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December 19 , 2007
Finally, logically if belatedly, our community turns its attention to the fundamentally important issues raised by “Mr. Hawkins” shopping mall slaughter of eight people.
Finally, news media attention is shifting from an avalanche of coverage of details of the killings and continuing emphasis on the sorrow caused by “Robbie” Hawkins’ murder spree.
It was a welcome sight Monday to see a headline which read: “Gun control heats up as local issue.” Efforts in the direction of gun control certainly are commendable and should be pursued, but pursued with the recognition that they are very unlikely to be broadly effective. There are far too many guns out there - - guns by the thousands - - which are beyond the reach of any system of gun registration or any other effort at control.
So what’s to be done now? Crying for attention, it seems to me, is an obvious question: How could Hawkins’ slaughter spree have been prevented? An obvious answer to that obvious question: Hawkins should have been kept under the surveillance of - - if not in the custody of - - persons acting under the authority of Nebraska state government. Let’s learn from that failure.
Remember that after four years as a state ward during which the state spent more than $265,000 trying to help Hawkins with psychiatric problems and addictions, Sarpy County Juvenile Court Judge Robert O’Neal ended state custody based on, in the words of the court order, “an unsuccessful completion of the conditions, and the child is non-amenable to further services of the court.”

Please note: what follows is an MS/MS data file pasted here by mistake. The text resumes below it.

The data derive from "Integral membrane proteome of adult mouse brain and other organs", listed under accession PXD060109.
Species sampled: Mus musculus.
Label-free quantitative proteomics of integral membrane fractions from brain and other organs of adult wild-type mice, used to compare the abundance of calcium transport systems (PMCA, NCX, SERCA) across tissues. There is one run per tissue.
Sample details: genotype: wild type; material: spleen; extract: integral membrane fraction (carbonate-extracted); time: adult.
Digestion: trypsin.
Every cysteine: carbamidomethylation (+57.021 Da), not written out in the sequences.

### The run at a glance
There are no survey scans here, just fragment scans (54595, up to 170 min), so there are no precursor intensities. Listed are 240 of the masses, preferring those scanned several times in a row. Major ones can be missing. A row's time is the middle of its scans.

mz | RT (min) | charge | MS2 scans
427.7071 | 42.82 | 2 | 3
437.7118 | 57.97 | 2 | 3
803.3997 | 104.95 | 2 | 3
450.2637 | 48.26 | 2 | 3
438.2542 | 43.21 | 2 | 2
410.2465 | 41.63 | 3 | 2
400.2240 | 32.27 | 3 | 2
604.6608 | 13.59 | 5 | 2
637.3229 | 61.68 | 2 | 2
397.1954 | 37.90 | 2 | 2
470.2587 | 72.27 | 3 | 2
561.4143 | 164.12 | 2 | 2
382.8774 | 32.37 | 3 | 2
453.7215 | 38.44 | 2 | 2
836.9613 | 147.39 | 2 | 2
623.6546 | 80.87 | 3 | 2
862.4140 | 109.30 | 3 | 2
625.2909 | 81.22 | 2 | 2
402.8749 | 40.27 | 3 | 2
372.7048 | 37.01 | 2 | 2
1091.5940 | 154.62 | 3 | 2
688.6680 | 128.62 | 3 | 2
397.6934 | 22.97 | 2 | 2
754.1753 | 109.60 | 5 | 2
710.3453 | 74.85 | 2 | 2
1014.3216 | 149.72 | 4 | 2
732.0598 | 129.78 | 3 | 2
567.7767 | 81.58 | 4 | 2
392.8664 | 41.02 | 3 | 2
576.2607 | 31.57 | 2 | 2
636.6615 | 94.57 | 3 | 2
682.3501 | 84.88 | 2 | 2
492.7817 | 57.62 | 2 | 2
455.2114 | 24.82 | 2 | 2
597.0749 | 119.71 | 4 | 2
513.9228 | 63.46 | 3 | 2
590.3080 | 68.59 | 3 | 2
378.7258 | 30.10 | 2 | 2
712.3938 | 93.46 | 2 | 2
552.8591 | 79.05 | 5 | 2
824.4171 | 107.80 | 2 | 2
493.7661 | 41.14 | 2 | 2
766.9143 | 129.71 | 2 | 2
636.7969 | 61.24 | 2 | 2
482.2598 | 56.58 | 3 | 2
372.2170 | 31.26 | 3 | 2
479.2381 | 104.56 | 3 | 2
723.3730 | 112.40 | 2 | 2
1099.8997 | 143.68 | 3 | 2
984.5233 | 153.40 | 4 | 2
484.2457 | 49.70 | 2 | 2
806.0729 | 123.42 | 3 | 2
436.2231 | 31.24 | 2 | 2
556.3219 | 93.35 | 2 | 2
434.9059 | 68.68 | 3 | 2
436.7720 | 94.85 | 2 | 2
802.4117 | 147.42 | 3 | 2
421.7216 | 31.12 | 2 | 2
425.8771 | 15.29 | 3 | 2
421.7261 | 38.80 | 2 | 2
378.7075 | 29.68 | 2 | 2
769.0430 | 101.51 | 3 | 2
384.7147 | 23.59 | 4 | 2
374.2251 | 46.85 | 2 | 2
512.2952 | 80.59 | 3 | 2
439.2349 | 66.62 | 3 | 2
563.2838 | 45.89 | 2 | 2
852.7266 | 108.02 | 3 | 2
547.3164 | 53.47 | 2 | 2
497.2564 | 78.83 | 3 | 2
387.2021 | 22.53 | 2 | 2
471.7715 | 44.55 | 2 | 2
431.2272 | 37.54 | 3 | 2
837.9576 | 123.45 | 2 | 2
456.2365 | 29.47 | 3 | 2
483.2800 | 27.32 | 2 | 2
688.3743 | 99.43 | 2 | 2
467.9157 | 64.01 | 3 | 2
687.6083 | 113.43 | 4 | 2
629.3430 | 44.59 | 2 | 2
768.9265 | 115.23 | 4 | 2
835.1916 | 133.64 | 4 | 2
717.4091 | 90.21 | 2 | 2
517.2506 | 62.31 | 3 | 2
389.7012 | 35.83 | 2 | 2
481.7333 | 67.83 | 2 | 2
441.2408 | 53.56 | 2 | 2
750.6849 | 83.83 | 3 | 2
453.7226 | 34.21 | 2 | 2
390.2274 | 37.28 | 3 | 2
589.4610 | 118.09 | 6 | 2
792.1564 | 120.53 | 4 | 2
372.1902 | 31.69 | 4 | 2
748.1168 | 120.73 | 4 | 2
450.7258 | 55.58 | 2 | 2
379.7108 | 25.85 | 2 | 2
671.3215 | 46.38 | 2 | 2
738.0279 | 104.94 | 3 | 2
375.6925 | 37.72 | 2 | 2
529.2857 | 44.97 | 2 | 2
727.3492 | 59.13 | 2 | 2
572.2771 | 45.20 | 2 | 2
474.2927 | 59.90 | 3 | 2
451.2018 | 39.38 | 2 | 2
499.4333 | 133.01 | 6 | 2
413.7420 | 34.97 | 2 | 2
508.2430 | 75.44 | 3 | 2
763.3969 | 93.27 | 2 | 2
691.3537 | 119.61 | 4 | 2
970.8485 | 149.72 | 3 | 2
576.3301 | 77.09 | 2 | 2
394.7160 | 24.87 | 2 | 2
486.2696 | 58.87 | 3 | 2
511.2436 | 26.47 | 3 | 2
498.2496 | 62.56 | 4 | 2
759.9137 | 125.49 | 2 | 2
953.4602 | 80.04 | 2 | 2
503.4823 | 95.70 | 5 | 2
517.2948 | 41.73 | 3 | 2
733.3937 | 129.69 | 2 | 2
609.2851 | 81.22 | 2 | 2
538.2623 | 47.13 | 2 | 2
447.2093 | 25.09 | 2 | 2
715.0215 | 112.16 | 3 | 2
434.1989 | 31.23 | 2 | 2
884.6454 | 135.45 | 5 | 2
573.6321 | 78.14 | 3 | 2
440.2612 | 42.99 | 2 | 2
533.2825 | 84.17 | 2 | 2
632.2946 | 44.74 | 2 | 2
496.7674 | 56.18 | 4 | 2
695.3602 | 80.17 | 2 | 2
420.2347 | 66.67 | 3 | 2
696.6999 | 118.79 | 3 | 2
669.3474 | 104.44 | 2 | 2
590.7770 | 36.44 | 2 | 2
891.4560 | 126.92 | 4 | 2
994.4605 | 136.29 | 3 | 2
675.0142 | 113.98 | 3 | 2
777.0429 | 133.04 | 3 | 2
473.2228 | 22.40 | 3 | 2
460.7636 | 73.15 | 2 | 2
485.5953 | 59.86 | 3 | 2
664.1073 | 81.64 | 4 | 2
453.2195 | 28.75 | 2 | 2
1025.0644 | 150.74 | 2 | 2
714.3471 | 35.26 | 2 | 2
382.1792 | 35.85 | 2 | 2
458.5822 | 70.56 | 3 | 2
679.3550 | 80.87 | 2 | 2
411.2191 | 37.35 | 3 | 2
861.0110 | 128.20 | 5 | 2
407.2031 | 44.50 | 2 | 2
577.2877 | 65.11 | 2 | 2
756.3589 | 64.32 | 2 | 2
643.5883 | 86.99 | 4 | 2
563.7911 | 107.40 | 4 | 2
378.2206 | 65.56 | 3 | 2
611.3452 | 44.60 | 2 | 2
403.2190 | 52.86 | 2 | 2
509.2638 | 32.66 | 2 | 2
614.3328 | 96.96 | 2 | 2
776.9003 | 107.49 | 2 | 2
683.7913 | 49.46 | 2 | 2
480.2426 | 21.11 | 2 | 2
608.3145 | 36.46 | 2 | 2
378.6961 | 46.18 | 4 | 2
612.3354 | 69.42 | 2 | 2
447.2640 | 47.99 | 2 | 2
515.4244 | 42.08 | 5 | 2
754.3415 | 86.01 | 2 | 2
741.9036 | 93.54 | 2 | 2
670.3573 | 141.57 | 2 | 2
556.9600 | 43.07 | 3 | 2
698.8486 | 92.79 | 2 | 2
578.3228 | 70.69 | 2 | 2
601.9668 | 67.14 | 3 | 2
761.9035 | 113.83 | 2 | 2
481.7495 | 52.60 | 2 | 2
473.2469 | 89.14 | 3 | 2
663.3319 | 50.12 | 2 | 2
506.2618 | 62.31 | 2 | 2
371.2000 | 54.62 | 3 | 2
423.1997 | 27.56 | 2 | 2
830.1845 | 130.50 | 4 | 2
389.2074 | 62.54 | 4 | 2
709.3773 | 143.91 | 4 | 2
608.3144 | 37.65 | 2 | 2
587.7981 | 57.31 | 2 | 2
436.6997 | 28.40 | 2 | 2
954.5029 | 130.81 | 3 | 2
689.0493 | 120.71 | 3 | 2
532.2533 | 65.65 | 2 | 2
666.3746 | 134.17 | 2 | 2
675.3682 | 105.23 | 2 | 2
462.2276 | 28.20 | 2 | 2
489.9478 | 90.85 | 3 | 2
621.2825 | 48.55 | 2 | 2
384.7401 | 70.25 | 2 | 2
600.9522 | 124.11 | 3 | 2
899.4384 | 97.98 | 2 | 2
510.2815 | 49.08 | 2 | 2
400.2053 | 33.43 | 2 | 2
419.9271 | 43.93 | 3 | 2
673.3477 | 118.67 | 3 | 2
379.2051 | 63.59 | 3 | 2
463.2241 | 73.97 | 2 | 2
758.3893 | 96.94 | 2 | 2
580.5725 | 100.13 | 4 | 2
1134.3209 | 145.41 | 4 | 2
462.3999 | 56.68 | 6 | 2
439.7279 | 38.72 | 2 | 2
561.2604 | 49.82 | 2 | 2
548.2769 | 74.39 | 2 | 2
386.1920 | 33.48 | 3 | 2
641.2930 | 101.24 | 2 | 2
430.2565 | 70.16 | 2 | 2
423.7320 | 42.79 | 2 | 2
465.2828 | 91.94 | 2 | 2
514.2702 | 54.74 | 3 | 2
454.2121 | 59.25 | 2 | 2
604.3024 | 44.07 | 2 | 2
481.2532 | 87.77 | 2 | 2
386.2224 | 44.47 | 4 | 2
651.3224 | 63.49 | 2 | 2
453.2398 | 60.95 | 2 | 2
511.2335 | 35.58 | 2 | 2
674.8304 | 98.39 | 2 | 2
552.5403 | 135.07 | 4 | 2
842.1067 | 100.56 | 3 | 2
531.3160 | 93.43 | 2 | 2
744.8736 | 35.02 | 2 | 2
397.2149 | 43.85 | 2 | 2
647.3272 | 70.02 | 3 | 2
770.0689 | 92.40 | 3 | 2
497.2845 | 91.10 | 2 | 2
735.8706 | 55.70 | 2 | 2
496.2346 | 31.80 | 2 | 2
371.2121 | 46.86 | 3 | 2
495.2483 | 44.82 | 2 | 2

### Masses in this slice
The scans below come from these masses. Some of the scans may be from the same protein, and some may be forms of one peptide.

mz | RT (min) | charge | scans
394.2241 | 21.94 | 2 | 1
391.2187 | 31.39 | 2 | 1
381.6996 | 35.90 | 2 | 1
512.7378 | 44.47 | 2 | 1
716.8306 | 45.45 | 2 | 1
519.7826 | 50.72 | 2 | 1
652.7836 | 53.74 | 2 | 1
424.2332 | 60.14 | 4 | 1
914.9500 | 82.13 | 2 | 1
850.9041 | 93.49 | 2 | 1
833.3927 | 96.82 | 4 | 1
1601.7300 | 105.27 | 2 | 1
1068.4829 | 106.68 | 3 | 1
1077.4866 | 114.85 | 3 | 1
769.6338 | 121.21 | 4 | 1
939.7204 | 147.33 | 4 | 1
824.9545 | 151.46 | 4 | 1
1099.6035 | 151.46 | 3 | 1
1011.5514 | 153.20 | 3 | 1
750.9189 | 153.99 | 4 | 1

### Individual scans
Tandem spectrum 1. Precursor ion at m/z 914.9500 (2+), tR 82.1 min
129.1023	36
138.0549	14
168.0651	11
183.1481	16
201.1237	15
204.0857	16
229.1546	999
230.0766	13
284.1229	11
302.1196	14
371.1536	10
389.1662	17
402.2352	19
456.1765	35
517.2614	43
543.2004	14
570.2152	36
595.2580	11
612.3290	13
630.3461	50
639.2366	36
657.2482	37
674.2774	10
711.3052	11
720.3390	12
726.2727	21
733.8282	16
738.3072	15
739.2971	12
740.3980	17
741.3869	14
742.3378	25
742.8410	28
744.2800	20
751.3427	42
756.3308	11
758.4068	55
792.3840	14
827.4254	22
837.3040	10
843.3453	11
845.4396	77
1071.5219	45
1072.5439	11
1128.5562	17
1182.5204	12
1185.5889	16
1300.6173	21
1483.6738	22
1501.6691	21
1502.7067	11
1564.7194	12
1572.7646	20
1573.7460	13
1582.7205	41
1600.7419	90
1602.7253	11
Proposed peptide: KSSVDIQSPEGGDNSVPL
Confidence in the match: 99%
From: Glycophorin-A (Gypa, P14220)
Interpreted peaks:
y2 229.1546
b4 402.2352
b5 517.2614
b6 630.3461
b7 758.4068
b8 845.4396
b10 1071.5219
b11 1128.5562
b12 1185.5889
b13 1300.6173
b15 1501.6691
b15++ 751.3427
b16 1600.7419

So a youth who isn’t responding to treatment of troublesome symptoms, including a possible tendency towards violence, is simply turned loose on Nebraska society.
In defending what the state had tried to do for Hawkins, Todd Landry, director of Children and Family Services for the State Department of Health and Human Services, said the court’s decision was based on agreement among HHS, the therapist, the court and Hawkins’ father. Landry also said - - I’m not making this up - - that “the most appropriate thing for this youth was the closure of the case.”
What about the most appropriate thing for the eight people Hawkins killed and the three he seriously wounded?
If any responsible official - - from Governor Heineman’s office on down - - is demanding that Judge O’Neal and Todd Landry explain how their decision was in the public interest, I haven’t heard or read anything about such a demand.
Next obvious question (largely overlooked until 12 days after the killings): What can be done to prevent such outbursts of murderous violence in the future? The initial emphasis has been on gun control, making guns somehow unavailable, or not so easily available, to potential killers.
An Omaha district court judge has suggested that using the licensing of motor vehicles as a model, the state require that all guns be licensed. It would seem obvious that a gun is a good many times smaller and more easily concealed than a motor vehicle. Guns which are hidden and brought out for violent purposes are an entirely different animal than motor vehicles which must travel in public to be of any practical use and can be traced by the license plates. Need I say more?
Mayor Mike Fahey and Omaha Police Chief Thomas Warren support reinstating what was described as a “10-year federal assault weapons ban that expired in 2004.”
The facts are that there was no “assault weapons ban.” The ban was a federal law on importation of additional assault weapons of the AK-47 type (30 shots as quickly as you can pull the trigger, with another 30-shot ammunition clip attached to the gun) which Hawkins used in his shopping mall murder spree.
The federal law did nothing to affect the ownership of thousands upon thousands of AK-47s and other semi-automatic multi-shot weapons already in private ownership in this country.
Suppose Congress were to pass a law outlawing the ownership of semi-automatic, large-magazine weapons or perhaps requiring owners to register such weapons.